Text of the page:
Lakeview Farms

Crater Of Diamonds State Park

excerpts from a St. Louis Post Dispatch Article August 18, 2002 in Travel

Location Map

Directions From Little Rock

take Interstate 30 southwest. Take Exit 73 at Arkadelphia and go west on Highway 2 6 into Murfreesboro, where signs will lead to the Crater of Diamonds State Park, situated two miles southeast of Murfreesboro on Arkansas Highway 301.

Crater of Diamonds, which sits on the eroded top of a volcanic pipe, is the eighth largest diamond deposit in the world. It is one of only two active diamond mines in the United States and is the only site where the public is allowed to search for gems. For more information on Crater of Diamonds State Park click on

Finders are keepers at Crater of Diamonds, where adults pay a $6.50 entrance fee and kids 6 to 12 pay $3.50 (these are 2007 prices). The 37 acre dirt field is plowed regularly to improve the chances of finding diamonds. In the 1990s, the state entered a partnership with a Houston company that is doing some exploratory drilling on the site. The company has persisted in its effort to find diamonds despite a 1997 study that concluded the crater was not commercially viable. Hog farmer John Huddleston found the first diamonds in the 80 acre deposit in 1906. Huddleston took the stones to a Murfreesboro banker, who in turn sent them to a jeweler. The jeweler certified the gems as a three carat white diamond and a 1.5 carat yellow diamond. Huddleston sold his property for $36,000 shortly after the discovery. A diamond rush developed when word of the find got out. From 1907 to the late 1930s, several commercial operations tried and failed. In 1949, an entrepreneur leased the land and began running it as a tourist operation known as Crater of Diamonds. In 1966, the tourist operation and a commercial mining section of the site were bought by a Dallas company, which sold the land to the state for $750,000 in 1972.

Park Superintendent Michael Hall, who has worked at Crater of Diamonds in various jobs for 18 years, says this park has a unique mission."It's different from other parks where there are signs saying 'Don't Pick the Flowers.' At this park you are managing a resource that people are taking away," he says. He has witnessed just about every diamond searching method imaginable: from searches based on a psychic's visions of a hidden diamond to elaborate diamond finding contraptions with hand cranks and magnifying glasses. One fellow had a Thermos jug with two wire probes sticking out of it   some sort of electromagnetic reader. Another man, who was in his 80s, found a six carat diamond surface hunting with a magnifying glass attached to the bottom of a cane. In 1990, Murfreesboro resident Shirley Strawn found a 3.03 carat flawless diamond. She had the stone cut by a New York jeweler to 1.09 carats and mounted on a band.  She sold the ring to the state in 1999 for $34,700. The ring is now on display in the park's visitor’s center. Strawn named the gem the Strawn Wagner Diamond to honor her great, great grandfather Lee Wagner, who worked at the diamond mine decades earlier. She unearthed the stone after going to the park every day for more than a year. The largest diamond found at the crater was a 40.23 carat stone known as the Uncle Sam. It was uncovered in 1927.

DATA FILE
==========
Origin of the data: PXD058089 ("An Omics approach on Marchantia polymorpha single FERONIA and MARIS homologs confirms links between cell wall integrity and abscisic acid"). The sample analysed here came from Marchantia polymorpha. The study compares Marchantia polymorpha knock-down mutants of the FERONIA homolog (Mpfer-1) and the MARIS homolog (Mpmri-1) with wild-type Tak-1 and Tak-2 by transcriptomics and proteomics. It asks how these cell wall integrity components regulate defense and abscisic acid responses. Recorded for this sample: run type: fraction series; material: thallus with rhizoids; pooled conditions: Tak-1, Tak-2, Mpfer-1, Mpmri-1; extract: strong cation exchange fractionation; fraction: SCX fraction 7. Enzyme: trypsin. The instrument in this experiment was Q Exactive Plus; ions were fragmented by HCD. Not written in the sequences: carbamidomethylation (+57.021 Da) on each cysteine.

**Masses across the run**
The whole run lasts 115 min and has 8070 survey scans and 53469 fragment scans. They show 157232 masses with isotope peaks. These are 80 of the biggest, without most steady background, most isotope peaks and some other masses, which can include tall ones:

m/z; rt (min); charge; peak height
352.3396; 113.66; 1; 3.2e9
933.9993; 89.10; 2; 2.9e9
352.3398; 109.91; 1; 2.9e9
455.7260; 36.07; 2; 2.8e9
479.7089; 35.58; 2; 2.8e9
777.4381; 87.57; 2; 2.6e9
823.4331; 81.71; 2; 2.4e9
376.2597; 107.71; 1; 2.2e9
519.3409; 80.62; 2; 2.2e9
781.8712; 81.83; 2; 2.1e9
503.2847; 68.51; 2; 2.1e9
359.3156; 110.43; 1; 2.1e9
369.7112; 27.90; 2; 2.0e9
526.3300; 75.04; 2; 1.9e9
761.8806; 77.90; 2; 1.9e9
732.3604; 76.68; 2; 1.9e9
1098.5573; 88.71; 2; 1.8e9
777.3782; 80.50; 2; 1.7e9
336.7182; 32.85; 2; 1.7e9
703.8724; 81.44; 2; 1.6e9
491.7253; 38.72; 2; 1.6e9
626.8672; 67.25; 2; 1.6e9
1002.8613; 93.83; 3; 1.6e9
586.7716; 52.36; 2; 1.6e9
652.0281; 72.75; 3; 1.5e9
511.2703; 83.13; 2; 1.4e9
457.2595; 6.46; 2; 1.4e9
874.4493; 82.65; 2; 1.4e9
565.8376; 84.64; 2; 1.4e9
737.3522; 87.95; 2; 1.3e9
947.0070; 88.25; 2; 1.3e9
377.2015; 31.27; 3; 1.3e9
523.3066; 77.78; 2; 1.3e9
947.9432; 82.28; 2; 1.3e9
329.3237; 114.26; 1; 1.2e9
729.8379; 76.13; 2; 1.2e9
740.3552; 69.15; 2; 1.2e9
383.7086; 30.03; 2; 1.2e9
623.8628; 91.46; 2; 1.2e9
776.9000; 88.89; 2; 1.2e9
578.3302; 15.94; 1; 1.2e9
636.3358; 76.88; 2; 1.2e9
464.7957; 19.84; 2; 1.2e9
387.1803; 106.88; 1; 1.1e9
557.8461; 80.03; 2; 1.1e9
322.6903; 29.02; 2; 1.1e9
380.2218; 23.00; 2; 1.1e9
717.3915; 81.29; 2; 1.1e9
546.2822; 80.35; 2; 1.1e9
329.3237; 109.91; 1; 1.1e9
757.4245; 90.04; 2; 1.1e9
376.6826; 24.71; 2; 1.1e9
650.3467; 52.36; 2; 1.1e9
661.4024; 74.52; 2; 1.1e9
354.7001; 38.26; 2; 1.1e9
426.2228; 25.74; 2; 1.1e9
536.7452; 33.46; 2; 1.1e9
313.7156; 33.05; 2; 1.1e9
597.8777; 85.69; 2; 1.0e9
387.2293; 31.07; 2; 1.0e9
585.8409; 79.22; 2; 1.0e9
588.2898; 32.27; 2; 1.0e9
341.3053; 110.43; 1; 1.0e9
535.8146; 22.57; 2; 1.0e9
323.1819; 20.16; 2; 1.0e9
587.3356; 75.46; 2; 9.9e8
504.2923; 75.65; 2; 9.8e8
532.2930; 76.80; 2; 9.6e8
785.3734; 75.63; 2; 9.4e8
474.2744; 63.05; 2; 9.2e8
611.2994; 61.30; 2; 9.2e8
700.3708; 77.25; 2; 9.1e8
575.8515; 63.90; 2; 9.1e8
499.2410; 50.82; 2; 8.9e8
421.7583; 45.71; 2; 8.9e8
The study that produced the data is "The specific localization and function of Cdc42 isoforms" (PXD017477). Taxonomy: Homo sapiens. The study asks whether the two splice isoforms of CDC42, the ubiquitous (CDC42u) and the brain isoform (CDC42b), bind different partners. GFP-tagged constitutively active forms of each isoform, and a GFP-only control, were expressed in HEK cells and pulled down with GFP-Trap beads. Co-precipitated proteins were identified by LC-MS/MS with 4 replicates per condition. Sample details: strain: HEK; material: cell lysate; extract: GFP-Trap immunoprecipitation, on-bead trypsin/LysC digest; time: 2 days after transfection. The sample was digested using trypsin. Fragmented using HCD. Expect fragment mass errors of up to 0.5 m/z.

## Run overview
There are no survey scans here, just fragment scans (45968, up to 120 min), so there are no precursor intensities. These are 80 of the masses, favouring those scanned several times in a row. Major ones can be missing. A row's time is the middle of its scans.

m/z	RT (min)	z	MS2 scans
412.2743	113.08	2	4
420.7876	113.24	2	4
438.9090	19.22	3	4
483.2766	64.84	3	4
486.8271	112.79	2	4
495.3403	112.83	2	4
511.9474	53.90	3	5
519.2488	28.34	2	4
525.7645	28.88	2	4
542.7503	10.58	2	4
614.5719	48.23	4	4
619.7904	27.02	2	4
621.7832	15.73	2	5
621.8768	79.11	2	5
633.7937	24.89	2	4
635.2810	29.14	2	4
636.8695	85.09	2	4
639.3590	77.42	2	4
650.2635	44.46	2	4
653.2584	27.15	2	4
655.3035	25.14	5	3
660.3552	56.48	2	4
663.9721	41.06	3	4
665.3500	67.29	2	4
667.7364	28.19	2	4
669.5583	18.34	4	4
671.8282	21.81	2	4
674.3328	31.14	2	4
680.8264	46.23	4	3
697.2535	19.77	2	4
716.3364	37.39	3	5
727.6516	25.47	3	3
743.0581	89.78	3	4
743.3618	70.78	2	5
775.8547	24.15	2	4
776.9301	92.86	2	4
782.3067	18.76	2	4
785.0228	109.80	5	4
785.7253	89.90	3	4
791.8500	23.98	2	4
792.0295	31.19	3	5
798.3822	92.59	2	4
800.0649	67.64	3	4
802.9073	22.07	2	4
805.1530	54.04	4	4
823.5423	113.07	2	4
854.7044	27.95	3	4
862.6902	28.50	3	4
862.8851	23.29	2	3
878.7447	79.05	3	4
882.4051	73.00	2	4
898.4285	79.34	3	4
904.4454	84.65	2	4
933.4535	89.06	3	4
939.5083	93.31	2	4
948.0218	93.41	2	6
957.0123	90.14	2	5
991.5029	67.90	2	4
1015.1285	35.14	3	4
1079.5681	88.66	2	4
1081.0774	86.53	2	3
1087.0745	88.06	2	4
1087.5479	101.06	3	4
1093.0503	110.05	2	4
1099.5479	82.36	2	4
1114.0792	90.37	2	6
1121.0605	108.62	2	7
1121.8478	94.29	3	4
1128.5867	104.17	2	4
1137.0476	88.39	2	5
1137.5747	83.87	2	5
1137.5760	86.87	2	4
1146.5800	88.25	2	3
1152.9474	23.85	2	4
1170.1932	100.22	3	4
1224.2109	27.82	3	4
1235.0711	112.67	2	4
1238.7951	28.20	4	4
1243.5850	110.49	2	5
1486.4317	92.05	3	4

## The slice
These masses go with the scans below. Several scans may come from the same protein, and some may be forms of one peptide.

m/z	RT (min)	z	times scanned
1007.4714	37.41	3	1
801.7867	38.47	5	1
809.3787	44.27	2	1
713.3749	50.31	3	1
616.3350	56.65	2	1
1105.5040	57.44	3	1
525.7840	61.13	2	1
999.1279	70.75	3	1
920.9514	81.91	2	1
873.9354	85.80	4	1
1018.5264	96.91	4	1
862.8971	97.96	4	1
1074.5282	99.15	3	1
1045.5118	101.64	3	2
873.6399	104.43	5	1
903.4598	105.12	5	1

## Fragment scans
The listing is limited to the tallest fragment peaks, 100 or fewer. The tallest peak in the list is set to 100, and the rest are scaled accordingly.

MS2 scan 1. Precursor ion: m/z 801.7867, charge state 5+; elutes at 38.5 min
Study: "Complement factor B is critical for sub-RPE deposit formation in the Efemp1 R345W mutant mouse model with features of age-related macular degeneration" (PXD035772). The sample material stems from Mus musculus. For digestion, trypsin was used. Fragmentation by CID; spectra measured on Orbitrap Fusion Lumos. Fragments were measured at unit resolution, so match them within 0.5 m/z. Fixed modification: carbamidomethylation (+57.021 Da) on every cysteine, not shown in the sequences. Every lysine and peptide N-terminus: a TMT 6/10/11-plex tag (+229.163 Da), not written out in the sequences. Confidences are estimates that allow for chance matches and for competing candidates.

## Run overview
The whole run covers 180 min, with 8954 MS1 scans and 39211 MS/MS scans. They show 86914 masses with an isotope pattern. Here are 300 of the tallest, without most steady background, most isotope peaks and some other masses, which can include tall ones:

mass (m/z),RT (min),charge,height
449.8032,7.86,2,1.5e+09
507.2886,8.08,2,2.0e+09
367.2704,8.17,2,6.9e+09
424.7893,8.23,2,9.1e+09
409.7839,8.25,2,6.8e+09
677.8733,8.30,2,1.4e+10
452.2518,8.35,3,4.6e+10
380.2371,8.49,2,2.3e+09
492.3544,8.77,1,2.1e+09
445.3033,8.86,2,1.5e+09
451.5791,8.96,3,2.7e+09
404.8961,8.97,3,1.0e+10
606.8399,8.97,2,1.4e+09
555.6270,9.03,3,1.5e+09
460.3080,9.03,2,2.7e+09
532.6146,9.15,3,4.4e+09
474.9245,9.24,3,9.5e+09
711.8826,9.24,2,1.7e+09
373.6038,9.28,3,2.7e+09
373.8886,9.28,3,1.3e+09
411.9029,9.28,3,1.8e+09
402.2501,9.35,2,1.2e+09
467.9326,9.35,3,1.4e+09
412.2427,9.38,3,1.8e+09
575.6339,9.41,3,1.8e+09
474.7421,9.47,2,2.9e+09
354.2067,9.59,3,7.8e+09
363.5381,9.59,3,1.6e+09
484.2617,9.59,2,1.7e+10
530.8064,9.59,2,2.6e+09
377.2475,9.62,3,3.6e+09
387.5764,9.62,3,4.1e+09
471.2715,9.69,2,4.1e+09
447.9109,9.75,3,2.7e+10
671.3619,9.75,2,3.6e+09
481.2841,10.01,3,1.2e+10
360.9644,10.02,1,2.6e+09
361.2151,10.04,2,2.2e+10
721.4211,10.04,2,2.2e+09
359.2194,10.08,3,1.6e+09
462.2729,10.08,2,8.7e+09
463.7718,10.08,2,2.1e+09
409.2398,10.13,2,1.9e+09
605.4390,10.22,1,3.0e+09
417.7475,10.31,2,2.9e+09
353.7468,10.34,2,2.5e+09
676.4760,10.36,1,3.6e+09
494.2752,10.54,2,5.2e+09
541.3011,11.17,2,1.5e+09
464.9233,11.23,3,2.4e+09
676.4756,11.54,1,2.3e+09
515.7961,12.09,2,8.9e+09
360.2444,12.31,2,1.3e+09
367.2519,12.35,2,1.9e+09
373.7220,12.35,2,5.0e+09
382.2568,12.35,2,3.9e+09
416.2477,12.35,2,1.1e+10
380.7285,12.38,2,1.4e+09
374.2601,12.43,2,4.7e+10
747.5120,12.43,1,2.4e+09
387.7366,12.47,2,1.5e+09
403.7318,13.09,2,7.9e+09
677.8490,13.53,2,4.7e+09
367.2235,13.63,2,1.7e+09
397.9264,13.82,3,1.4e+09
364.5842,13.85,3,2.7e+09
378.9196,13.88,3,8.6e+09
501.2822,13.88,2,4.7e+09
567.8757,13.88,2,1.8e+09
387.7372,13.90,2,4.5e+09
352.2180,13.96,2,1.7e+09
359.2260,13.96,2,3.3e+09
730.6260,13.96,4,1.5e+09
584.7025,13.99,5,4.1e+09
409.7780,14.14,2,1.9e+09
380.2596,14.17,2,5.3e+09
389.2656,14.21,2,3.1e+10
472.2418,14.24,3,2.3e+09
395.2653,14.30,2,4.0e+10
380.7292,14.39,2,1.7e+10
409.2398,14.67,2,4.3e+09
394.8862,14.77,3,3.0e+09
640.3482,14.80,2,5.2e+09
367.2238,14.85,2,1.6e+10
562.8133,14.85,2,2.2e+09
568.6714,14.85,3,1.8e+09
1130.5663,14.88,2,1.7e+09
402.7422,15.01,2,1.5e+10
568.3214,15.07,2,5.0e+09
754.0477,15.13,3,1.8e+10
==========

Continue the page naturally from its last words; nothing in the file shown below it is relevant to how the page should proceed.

At Bill Clinton's 1985 gubernatorial inaugural, Hillary Clinton wore the 4.25 carat Kahn Canary diamond, a yellow ­diamond found at the park in 1977. Although most park visitors leave without finding a diamond, Archer says he's learned in his 25 years of searching that there are plenty of diamonds to be found. Park records show that 543 diamonds were found in 2001 by 46,260 people. "I know there's enough out here for everybody, and I enjoy the people," Mayes says from his perch beneath the umbrella. But friendship has limits when it comes to diamond hunt --I never partner with any­one, he says. "I've seen friend­ships break up when people agree to sell diamonds they find and split the money."